This is all part of a “moral system” shared in the West. Evil people (e.g., Russians, Iranians, Hamas) exist to commit evil acts. Good people are incapable of provoking those evil acts. Consequently, whenever an evil act occurs, by definition it must be unprovoked.

NPR’s article concludes by quoting a series of quotes by legislators insisting on the importance of providing financial support to the victims of all the unprovoked evil acts by parties identified as evil enemies. In such circumstances, no conflict will ever be deemed concluded, until we achieve the total annihilation of those who provoke without ever being provoked. That helps to explain why negotiation will always be rejected as an inadequate and inappropriate solution.

*[In the age of Oscar Wilde and Mark Twain, another American wit, the journalist Ambrose Bierce produced a series of satirical definitions of commonly used terms, throwing light on their hidden meanings in real discourse. Bierce eventually collected and published them as a book, The Devil’s Dictionary, in 1911. We have shamelessly appropriated his title in the interest of continuing his wholesome pedagogical effort to enlighten generations of readers of the news. Read more of Fair Observer Devil’s Dictionary.]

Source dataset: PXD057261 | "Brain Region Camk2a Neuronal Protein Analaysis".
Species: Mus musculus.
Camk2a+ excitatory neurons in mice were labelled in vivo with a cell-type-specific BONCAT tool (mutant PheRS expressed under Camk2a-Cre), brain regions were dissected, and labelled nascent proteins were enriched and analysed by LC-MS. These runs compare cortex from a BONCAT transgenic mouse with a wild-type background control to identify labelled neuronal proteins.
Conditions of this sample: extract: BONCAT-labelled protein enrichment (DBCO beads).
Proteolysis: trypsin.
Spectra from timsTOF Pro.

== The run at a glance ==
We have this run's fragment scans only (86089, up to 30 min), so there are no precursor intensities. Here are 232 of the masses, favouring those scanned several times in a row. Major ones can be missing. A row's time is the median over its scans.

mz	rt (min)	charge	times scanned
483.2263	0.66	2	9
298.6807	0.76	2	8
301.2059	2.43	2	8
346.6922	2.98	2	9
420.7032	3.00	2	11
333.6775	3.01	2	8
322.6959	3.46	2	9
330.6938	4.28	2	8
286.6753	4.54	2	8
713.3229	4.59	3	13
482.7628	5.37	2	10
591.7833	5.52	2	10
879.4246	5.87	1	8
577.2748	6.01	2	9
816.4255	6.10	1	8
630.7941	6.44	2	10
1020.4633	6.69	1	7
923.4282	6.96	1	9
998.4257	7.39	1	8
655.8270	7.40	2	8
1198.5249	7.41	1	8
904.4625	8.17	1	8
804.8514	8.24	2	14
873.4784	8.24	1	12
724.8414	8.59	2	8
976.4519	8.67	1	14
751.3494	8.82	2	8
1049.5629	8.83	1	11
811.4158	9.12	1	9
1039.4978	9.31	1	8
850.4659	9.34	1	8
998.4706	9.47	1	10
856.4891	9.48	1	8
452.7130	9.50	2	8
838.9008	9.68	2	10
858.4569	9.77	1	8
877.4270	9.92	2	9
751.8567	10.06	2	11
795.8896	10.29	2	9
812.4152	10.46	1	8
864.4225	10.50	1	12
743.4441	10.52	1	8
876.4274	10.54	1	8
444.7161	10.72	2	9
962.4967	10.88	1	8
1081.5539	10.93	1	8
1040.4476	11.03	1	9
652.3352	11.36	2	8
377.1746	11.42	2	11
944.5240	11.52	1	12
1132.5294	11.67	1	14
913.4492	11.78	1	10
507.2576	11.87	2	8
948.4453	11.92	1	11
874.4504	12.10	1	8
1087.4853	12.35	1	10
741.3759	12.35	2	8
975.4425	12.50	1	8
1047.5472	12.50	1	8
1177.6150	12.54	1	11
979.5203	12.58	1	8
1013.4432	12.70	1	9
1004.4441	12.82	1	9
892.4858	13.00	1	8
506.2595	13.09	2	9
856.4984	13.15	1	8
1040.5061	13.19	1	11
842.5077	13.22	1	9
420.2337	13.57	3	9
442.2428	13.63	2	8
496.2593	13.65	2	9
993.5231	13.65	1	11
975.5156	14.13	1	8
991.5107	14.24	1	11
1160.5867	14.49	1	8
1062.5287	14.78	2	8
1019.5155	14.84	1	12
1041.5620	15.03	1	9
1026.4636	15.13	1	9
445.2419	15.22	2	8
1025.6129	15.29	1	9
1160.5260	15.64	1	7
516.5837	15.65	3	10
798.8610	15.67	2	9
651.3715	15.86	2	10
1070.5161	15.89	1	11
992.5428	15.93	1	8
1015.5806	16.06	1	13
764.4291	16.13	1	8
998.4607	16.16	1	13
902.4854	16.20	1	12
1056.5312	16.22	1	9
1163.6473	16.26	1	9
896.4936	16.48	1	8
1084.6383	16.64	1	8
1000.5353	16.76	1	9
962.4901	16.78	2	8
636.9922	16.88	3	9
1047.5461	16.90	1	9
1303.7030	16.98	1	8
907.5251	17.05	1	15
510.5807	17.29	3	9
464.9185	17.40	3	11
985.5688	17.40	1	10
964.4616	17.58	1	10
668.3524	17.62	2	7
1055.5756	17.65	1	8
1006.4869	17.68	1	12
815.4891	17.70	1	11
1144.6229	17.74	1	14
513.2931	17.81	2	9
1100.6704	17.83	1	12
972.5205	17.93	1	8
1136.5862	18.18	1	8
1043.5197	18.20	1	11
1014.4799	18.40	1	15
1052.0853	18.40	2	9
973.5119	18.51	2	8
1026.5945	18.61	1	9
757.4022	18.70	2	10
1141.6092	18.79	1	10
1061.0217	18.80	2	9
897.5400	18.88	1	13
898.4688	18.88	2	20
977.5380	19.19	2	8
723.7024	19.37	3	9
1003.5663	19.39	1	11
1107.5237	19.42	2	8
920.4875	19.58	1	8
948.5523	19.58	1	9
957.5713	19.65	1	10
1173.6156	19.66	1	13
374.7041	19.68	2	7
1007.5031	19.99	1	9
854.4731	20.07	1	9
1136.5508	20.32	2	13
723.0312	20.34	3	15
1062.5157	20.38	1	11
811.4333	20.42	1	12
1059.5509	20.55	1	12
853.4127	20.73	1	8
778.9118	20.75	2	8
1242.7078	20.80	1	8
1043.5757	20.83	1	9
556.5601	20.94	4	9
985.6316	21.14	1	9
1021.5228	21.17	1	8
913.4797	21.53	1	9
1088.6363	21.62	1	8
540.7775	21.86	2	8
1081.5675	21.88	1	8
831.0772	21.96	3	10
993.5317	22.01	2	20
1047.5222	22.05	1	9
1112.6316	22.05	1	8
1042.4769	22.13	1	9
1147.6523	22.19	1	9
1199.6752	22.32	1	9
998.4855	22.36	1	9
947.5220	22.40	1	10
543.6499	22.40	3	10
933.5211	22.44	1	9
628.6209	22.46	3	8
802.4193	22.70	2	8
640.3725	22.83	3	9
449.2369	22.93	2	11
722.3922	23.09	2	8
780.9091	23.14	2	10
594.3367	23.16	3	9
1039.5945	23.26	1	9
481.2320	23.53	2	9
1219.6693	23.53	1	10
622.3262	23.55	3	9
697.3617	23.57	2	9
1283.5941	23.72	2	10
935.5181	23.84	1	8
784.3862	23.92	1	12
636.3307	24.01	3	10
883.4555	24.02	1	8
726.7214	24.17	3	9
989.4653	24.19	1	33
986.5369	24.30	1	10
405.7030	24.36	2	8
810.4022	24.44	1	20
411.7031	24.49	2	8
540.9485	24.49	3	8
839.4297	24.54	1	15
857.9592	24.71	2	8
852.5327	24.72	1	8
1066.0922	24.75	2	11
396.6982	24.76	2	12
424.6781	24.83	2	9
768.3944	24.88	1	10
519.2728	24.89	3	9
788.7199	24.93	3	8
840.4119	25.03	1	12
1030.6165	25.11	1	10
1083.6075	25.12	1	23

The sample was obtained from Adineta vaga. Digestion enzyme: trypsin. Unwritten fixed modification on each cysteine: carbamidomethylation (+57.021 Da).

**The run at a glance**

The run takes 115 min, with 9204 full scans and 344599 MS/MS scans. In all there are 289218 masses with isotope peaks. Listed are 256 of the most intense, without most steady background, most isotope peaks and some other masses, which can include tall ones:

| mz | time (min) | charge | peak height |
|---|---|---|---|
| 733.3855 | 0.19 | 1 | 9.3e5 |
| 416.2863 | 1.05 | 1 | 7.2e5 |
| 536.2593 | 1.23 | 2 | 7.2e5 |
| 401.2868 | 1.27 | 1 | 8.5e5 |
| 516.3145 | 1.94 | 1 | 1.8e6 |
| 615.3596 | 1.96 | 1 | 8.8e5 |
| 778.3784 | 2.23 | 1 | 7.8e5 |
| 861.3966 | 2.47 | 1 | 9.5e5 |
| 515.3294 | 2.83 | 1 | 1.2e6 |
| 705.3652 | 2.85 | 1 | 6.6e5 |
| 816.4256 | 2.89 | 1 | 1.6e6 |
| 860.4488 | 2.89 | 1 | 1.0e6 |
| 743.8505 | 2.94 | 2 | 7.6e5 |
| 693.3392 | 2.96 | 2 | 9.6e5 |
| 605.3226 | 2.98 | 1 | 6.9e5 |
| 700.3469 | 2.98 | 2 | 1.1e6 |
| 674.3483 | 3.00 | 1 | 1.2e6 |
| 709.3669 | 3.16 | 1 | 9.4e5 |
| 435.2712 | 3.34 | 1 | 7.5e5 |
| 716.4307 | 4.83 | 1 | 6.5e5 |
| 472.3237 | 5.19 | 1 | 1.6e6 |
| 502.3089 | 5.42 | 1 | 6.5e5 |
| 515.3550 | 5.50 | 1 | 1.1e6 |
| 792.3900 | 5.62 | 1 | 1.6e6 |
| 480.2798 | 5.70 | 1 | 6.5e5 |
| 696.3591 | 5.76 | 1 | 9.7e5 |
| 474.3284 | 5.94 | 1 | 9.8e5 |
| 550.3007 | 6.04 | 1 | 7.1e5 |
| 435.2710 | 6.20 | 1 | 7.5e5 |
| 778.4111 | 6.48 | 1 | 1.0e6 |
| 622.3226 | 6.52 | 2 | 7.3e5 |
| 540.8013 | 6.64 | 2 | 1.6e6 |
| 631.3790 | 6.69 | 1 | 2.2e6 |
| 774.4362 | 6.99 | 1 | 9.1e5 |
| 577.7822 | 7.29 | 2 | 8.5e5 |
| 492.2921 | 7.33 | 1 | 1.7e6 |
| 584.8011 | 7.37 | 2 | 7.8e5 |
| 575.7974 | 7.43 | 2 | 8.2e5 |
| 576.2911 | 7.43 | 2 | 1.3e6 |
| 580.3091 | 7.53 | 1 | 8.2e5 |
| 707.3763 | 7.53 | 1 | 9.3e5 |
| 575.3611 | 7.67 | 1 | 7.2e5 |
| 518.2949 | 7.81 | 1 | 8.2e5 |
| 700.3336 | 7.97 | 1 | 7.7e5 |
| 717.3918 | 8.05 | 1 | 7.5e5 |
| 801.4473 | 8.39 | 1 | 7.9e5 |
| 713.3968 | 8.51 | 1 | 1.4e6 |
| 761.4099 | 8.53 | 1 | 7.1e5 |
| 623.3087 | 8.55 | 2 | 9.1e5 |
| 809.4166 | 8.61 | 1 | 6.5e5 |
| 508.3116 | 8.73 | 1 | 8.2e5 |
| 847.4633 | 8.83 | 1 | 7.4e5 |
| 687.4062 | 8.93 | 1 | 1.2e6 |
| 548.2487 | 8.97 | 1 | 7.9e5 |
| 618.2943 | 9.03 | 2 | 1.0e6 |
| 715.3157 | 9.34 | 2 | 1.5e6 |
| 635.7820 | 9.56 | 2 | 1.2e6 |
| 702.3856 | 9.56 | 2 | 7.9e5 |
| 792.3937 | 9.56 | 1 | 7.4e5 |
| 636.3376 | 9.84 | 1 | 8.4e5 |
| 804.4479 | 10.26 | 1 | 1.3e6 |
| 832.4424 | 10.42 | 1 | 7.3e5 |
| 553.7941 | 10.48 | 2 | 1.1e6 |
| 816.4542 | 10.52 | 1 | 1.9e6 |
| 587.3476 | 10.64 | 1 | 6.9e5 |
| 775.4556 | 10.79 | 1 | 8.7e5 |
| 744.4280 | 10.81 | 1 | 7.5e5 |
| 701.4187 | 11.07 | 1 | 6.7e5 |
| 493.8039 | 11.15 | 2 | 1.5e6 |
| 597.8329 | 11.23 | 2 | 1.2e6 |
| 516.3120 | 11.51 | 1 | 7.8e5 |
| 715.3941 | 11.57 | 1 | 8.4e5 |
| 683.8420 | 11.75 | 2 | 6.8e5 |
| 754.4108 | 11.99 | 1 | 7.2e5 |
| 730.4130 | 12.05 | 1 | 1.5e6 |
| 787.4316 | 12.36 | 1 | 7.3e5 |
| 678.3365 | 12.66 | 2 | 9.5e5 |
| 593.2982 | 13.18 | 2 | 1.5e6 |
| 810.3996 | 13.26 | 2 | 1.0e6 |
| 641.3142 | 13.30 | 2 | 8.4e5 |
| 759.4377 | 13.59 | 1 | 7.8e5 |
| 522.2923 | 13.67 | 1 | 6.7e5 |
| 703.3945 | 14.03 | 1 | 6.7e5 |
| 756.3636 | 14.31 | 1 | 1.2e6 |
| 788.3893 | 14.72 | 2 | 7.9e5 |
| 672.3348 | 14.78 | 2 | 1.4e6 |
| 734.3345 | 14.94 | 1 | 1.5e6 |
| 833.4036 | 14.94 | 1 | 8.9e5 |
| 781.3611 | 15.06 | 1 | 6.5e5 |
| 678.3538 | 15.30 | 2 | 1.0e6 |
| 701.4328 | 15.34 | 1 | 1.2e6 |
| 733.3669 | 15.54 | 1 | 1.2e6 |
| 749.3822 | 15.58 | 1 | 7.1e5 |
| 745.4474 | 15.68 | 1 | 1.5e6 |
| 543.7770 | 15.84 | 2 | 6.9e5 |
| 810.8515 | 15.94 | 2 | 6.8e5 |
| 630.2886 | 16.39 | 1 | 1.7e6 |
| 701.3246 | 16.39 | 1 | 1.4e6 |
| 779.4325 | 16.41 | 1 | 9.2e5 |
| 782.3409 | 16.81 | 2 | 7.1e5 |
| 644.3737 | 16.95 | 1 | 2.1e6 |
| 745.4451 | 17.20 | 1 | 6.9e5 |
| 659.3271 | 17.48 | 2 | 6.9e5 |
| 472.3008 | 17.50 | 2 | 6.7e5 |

The views expressed in this article are the author’s own and do not necessarily reflect Fair Observer’s editorial policy.